HomeExplainerTimes are changing

Times are changing

Published on:

FIFA is planning to radically revamp and make its current version of the men’s Club World Cup a 32-team affair in 2025, as announced by its president Gianni Infantino on the eve of the World Cup final between Argentina and France. 

“The new men’s Club World Cup will take place in 2025 and will feature 32 teams… making it like the current World Cup,” said Infantino at the time. While there are not many concrete details regarding the proposal, it is believed that the USA is the frontrunner for hosting the tournament.

At present, the six continental cup winners from as many FIFA confederations and the league champions from the host nation go head-to-head in a very short tournament every season. 

However, there was a precedent for such a revelatory declaration. In 2018, the FIFA Council greenlighted the proposal for a new 24-team Club World Cup, and the pilot tournament was all set to be held in China between June and July 2021. This project – where eight European, six South American, three North American, Asian, and African teams and one from Oceanian would have featured – couldn’t proceed per plan because of the Covid-19 pandemic. 

Similar to the previous arrangement, according to Infantino, the new 32-team tournament will be held once in four years in the same window where the now-discarded Confederations Cup used to be played, a year before the men’s World Cup. 

It is understood that FIFA has devised and declared this plan without any prior formal proposals to or agreements with domestic leagues. 

Back in 2021, Premier League’s position vis-a-vis the international match calendar post-2024 was staunchly against “any radical changes” that “adversely affect player welfare and threaten the competitiveness, calendar, structures and traditions of domestic football,” as communicated by Richard Masters, chief executive of the Premier League.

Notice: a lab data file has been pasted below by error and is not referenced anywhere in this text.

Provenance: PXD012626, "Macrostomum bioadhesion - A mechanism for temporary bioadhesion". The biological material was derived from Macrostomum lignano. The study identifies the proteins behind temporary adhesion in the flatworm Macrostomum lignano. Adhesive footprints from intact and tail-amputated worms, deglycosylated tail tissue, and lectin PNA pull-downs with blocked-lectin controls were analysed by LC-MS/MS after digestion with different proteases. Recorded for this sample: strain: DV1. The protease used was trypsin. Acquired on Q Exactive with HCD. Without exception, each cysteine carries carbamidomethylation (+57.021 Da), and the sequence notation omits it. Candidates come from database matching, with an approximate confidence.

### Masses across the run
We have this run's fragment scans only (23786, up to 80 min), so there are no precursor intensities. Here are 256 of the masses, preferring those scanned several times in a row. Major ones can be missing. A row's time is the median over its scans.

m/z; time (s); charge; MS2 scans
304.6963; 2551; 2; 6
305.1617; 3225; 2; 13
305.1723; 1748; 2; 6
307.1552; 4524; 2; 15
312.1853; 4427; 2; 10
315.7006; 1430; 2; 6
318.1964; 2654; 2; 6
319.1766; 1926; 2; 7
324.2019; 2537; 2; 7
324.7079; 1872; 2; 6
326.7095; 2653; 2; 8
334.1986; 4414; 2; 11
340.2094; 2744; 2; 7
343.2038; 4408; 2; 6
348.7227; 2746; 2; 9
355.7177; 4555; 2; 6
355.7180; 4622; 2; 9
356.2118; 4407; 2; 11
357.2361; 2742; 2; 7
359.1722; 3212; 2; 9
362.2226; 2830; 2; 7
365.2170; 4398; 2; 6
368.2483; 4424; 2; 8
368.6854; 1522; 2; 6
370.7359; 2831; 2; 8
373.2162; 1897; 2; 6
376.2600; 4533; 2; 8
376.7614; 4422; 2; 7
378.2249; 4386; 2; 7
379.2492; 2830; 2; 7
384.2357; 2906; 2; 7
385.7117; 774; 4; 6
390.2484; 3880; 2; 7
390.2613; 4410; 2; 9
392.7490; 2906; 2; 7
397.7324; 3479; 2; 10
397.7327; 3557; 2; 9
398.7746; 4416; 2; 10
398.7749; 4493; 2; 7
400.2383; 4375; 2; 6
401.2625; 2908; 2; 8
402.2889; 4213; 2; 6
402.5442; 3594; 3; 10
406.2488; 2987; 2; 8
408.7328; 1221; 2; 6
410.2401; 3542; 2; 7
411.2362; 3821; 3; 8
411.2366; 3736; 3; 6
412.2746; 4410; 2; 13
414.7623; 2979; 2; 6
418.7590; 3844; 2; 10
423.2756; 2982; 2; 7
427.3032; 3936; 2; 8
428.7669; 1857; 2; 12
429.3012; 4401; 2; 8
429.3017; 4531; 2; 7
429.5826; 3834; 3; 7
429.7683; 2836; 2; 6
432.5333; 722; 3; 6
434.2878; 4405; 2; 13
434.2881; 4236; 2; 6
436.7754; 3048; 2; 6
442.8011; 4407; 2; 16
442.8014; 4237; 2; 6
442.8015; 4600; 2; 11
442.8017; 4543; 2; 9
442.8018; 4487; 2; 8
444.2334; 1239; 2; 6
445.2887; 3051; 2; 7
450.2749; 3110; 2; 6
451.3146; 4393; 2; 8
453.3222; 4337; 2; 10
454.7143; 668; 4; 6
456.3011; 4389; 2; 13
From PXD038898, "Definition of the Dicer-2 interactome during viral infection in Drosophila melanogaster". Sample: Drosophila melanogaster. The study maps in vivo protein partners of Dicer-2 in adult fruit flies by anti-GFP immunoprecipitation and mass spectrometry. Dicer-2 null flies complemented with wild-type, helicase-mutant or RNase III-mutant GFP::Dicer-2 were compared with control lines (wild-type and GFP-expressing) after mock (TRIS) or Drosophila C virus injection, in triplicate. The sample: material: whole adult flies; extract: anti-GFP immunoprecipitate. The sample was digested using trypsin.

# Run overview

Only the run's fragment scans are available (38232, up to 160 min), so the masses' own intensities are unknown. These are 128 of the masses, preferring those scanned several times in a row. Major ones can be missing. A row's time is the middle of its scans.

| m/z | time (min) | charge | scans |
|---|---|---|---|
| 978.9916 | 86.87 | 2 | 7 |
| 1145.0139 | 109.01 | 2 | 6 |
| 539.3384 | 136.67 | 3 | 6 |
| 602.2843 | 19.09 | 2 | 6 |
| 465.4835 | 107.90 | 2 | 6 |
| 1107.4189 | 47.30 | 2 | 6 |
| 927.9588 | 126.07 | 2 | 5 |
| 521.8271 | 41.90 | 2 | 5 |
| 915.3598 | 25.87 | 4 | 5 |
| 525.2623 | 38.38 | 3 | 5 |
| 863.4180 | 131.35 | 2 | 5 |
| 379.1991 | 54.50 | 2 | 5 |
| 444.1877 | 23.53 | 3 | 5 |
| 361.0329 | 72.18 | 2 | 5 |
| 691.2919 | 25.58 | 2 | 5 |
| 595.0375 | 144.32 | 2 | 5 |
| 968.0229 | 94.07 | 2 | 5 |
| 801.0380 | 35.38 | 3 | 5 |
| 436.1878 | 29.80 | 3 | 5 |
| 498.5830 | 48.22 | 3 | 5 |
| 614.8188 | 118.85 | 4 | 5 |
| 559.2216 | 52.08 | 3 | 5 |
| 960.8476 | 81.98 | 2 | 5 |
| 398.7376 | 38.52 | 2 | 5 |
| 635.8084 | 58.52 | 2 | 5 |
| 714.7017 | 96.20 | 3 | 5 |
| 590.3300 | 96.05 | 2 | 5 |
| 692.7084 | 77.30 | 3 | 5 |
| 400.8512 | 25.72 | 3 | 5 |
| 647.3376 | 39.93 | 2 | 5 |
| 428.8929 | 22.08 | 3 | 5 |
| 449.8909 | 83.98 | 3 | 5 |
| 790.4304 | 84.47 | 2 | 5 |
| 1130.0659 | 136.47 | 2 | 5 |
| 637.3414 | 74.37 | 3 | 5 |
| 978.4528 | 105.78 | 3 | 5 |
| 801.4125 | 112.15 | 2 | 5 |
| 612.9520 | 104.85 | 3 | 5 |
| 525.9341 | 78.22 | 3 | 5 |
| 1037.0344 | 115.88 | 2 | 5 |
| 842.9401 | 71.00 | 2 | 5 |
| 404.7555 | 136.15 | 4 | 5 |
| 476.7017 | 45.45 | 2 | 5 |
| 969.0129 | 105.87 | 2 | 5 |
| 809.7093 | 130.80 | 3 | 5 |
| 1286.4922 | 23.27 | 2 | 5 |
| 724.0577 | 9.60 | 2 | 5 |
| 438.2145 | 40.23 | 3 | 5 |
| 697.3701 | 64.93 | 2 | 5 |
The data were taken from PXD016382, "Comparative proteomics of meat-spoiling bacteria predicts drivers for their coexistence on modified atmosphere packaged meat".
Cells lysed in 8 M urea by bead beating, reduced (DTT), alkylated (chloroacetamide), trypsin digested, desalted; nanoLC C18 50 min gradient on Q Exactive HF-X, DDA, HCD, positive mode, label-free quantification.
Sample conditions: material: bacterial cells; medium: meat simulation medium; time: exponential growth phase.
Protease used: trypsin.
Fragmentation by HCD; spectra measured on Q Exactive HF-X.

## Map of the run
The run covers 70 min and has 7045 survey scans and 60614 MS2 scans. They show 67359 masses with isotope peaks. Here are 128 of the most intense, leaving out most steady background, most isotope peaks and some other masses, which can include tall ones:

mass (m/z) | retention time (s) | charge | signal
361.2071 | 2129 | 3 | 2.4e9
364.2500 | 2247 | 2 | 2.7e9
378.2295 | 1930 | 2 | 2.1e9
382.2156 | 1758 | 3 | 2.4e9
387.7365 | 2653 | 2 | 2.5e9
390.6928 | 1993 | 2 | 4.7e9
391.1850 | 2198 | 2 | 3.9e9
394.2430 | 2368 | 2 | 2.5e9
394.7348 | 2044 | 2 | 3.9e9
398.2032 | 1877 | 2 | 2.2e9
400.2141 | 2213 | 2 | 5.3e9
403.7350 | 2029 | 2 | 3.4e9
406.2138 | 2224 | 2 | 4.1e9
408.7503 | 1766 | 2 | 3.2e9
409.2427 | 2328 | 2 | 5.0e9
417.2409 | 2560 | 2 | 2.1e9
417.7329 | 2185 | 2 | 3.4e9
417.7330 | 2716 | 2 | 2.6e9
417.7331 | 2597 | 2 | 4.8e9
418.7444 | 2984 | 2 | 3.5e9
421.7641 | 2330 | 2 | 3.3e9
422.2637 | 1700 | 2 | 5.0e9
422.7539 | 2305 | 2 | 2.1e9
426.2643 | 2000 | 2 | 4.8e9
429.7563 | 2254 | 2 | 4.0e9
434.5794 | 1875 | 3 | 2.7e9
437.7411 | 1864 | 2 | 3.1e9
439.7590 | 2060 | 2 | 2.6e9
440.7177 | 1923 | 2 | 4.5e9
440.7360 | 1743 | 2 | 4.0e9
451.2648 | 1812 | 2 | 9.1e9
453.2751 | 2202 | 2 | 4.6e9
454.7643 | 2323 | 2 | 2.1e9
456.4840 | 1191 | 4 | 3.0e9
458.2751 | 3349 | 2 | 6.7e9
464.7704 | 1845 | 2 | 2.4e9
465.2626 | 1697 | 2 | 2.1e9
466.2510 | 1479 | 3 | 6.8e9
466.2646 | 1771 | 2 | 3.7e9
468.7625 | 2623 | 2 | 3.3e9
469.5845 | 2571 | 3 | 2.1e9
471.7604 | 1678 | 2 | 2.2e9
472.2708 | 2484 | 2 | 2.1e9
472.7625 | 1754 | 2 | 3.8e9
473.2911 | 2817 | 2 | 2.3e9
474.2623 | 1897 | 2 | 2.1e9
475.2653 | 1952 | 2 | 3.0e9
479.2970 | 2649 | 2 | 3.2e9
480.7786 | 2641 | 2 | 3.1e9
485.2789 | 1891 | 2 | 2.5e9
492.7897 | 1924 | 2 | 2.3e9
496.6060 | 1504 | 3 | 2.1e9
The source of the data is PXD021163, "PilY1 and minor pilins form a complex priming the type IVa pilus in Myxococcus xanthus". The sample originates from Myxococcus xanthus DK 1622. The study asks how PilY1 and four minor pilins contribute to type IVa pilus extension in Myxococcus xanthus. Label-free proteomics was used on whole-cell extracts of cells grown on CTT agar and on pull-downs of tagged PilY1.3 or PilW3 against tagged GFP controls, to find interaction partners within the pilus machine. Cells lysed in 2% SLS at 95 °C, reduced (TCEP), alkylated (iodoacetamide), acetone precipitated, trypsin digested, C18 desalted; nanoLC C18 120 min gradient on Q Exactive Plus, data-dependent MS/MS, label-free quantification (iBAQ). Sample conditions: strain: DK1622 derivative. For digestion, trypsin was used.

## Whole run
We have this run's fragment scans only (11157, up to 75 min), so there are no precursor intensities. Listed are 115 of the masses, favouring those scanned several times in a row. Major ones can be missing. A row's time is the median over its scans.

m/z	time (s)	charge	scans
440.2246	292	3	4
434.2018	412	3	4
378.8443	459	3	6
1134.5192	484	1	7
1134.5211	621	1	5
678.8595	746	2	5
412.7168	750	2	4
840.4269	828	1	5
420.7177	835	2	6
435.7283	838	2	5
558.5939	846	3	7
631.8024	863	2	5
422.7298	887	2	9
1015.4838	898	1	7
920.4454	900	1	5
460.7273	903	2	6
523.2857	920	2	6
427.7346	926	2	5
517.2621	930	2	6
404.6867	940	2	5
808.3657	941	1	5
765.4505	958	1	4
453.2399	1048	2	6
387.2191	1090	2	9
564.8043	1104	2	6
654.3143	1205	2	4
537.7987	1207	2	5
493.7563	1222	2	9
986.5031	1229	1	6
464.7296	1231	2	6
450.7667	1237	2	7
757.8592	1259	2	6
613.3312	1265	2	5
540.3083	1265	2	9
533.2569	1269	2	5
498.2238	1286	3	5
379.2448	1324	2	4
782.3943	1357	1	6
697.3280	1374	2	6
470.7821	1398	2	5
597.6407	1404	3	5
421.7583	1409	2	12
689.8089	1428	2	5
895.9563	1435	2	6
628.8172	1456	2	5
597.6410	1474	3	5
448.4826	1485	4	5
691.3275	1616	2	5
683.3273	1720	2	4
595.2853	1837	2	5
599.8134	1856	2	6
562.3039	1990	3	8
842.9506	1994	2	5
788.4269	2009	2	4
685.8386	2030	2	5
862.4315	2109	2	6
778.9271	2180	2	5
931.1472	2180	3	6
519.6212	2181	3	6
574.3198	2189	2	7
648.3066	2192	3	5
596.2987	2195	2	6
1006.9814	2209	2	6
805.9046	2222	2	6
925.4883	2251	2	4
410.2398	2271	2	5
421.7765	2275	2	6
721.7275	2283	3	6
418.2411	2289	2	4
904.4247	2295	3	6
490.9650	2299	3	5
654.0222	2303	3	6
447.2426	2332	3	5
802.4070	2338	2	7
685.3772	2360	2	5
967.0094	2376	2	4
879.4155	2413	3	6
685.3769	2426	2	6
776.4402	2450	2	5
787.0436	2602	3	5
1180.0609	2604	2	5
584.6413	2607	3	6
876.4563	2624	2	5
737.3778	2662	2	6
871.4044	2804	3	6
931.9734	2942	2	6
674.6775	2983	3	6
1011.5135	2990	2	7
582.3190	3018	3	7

Through the World Leagues Form (WLF), the Premier League wishes to have an “open…engagement with FIFA”. It expects that the “process [of bringing reform] should also involve meaningful agreements with the leagues that provide the foundations for the game.”

Concerns and criticism regarding the decision

The exact particulars concerning the entire project are minimal and they present more questions than solutions. It is highly likely that this ambitious project will untowardly poke various stakeholders, especially in Europe, disturbing their pre-set calendars and structures. 

Presumably, the concerns regarding the newly-proposed Club World Cup will range from player welfare, schedule congestion, and competition quality to possible perceptions among regional and national federations and the football clubs themselves that FIFA is trying to penetrate the realm of club football. 

The criticisms of FIFA’s decision have already started surfacing. In a statement on the matter, WLF said that it “could have damaging consequences for the football economy and player welfare.”

“These decisions have been made unilaterally without consulting, let alone agreeing, with those who are directly affected by them: the leagues, their member clubs, the players and fans.

“As the calendar is already overloaded, with longstanding domestic club competitions and ever-expanding international competitions, FIFA’s decision creates the risk of fixture congestion, further player injuries and a distortion of competitive balance,” the statement further read. 

FIFPRO, the global union for professional football players, also released a statement condemning FIFA’s “unilaterally” taken decision that “could have serious consequences for and aggravate pressure on the welfare and employment of players.”

Former Liverpool defender and Sky Sports expert, Jamie Carragher took to Twitter to accuse FIFA of hating the Champions League alongside arguing that players are “getting treated like cattle.” 

Read More:

Other major announcements

On the same night, Infantino also disclosed that FIFA wants to inaugurate a women’s Club World Cup as well that will also run in a four-year cycle, alongside confirming that Morocco will host the 2022 men’s Club World Cup in February.

Furthermore, FIFA will also introduce new four-team ‘World Series’ friendly tournaments in even years during the March international break, where international teams from different continents will face each other more often. 

More changes in the international match calendar post-2024 are also in order as FIFA wants to combine September and October international breaks into one extended window, where four matches will be played instead of two each. The rest of the windows will stay unaltered. 

Lastly, considering the success of the recently-concluded men’s World Cup in Qatar, which the FIFA boss labelled as the “best ever”, Infantino suggested the format of the 2026 48-team men’s World Cup in the USA, Canada and Mexico could be revisited and the decision to have 16 groups of three could be chalked off for 12 groups of four. 

also read

A Competitive History

Do or die